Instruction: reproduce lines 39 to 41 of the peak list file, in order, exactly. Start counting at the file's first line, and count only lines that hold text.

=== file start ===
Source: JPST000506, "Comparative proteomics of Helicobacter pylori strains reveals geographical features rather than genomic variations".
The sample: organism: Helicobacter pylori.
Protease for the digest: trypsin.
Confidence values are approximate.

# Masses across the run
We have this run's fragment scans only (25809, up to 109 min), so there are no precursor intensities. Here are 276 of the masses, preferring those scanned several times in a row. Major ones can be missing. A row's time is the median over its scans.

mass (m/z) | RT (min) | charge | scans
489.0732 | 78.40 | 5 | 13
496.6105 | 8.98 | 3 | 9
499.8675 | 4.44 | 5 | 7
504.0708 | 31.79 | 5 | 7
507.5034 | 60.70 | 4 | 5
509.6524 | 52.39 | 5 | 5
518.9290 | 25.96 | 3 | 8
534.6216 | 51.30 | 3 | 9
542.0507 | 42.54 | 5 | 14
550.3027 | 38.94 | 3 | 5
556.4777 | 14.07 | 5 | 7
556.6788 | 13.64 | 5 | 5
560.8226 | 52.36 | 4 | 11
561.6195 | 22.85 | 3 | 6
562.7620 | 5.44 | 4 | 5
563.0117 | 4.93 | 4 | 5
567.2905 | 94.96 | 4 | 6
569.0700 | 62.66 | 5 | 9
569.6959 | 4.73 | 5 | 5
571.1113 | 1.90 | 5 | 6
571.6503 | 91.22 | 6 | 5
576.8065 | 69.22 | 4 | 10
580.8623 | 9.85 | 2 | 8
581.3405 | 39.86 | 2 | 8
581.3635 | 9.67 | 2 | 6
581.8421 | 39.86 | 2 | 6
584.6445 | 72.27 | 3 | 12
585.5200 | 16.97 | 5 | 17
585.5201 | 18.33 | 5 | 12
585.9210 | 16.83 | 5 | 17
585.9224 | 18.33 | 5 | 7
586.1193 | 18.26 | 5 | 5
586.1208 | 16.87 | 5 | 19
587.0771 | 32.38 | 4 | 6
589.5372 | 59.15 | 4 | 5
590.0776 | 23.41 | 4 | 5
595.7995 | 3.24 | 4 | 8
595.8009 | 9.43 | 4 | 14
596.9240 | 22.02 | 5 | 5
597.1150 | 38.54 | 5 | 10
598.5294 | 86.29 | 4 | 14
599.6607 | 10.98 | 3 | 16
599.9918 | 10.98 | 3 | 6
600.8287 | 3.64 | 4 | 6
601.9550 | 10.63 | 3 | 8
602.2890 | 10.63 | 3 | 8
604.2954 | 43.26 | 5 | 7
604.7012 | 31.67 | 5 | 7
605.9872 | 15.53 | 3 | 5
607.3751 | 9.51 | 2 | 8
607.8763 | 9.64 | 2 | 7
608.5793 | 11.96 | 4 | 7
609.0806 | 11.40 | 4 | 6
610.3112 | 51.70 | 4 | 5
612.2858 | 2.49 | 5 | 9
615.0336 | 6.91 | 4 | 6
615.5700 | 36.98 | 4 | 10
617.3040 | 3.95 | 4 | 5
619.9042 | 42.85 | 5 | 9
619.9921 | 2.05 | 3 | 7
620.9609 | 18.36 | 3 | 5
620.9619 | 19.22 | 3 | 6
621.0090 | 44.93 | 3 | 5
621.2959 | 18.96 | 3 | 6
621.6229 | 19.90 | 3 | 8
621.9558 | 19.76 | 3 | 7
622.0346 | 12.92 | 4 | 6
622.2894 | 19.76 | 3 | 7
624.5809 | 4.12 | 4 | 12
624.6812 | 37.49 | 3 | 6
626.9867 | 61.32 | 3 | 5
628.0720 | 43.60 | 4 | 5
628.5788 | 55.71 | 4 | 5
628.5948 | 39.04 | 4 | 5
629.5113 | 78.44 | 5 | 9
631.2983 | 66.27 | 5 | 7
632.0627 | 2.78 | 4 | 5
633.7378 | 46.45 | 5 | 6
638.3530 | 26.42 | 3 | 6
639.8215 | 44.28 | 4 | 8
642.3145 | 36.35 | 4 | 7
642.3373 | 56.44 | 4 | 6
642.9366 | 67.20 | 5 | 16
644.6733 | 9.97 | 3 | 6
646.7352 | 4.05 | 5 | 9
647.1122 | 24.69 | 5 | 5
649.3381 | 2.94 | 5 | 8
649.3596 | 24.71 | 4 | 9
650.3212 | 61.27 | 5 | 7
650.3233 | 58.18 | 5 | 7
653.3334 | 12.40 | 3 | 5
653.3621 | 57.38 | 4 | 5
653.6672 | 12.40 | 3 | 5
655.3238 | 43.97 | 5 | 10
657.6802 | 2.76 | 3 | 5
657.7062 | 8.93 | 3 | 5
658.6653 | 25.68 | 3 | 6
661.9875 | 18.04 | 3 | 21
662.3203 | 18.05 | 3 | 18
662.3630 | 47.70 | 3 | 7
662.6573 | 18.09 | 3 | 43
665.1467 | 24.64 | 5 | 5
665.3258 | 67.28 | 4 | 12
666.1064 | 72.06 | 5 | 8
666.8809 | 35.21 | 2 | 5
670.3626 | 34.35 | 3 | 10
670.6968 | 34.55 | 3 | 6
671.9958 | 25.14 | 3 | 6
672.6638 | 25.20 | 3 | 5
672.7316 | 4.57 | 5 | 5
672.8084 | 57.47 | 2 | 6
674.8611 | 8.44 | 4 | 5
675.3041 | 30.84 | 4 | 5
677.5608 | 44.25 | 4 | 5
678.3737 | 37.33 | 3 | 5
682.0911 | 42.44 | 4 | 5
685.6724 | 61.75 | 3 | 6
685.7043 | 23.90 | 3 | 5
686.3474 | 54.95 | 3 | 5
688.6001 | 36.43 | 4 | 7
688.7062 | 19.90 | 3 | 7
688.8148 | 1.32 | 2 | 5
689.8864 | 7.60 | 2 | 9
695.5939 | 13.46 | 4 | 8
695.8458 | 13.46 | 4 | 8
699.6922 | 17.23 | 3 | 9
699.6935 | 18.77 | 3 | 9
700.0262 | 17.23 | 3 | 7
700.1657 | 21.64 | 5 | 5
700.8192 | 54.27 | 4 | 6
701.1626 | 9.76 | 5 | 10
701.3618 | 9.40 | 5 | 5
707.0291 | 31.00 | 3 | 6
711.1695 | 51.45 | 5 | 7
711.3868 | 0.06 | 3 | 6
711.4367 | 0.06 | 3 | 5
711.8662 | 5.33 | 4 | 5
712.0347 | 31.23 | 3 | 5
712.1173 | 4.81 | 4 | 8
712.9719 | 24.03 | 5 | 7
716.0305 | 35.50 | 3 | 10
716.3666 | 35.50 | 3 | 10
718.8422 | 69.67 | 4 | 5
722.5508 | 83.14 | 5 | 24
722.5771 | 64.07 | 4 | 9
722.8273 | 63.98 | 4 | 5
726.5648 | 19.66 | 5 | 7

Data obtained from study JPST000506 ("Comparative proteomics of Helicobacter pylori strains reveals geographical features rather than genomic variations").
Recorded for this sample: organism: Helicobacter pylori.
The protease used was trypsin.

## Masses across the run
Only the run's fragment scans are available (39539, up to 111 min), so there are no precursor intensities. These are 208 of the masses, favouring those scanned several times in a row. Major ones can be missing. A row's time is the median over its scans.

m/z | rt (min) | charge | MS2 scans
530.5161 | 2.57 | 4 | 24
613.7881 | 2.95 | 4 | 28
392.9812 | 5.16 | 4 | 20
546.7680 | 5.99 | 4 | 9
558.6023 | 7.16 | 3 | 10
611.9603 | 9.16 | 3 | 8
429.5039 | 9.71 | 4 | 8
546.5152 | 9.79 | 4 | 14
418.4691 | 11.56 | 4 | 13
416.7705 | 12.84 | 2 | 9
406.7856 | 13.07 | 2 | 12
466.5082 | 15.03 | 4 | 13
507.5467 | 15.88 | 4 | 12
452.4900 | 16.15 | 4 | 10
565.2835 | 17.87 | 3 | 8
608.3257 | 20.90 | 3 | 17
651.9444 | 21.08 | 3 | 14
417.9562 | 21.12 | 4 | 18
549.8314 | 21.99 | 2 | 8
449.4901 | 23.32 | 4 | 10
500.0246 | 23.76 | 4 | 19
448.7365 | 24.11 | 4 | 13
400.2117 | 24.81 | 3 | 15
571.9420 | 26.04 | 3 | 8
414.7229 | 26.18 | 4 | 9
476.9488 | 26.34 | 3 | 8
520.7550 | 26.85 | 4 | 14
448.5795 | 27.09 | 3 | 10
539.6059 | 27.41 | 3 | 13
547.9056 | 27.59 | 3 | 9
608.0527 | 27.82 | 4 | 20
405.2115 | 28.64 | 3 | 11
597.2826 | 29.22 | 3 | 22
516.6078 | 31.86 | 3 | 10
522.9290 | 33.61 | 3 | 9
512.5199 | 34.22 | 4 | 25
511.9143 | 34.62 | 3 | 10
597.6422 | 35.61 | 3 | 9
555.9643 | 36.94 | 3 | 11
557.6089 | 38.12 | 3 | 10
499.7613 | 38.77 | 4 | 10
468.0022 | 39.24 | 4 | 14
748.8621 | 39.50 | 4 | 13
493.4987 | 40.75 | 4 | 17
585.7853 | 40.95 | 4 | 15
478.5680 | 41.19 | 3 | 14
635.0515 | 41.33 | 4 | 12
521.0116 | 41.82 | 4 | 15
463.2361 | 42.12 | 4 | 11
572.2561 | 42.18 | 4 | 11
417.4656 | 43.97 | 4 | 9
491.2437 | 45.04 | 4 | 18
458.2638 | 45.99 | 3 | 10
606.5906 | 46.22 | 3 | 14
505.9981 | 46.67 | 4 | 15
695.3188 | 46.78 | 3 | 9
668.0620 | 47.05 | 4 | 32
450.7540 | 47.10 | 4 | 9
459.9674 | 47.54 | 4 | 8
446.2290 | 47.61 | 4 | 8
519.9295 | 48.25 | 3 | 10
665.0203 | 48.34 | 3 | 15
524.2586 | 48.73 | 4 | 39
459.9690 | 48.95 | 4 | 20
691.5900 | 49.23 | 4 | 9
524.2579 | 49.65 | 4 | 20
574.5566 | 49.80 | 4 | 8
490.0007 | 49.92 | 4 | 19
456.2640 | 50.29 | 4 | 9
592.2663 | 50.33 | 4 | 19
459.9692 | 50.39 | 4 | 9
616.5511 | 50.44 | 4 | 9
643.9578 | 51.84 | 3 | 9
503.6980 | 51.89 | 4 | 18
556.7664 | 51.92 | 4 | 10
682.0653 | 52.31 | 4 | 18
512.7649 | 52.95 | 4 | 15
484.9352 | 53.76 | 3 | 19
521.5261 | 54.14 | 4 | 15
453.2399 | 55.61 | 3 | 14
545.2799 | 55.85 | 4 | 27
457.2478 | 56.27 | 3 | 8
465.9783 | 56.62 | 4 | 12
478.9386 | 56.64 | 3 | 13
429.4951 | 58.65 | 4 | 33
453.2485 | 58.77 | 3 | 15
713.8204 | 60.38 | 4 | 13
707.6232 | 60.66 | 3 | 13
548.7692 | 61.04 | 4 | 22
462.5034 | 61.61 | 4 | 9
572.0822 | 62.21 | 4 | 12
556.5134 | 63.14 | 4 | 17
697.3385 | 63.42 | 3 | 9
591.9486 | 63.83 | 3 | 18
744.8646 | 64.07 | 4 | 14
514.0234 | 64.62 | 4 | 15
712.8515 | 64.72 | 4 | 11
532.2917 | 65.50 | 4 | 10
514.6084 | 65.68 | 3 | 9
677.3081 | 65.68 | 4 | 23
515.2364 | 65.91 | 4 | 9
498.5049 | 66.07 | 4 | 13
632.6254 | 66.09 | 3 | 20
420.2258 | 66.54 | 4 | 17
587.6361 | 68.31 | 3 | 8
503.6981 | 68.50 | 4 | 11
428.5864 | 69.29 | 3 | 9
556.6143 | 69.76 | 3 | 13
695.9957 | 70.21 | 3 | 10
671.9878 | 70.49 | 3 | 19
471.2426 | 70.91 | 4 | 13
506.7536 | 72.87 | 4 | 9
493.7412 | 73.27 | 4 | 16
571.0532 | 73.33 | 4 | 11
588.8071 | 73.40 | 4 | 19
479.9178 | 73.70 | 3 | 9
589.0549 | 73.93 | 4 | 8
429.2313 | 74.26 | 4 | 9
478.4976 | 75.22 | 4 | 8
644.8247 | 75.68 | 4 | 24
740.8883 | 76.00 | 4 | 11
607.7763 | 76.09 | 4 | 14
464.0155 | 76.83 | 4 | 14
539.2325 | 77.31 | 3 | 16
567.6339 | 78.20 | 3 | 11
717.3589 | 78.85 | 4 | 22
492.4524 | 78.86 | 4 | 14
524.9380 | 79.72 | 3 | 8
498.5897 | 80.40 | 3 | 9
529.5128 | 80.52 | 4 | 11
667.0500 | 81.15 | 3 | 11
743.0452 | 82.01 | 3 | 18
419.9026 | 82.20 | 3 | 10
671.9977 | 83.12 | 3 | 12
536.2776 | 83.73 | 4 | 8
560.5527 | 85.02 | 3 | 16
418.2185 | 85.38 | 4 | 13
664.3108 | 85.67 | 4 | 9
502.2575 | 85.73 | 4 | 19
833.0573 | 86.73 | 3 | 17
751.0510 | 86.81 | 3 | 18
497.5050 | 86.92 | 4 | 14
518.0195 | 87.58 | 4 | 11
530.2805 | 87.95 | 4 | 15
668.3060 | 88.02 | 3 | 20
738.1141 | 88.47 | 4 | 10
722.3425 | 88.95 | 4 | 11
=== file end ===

586.1193 | 18.26 | 5 | 5
586.1208 | 16.87 | 5 | 19
587.0771 | 32.38 | 4 | 6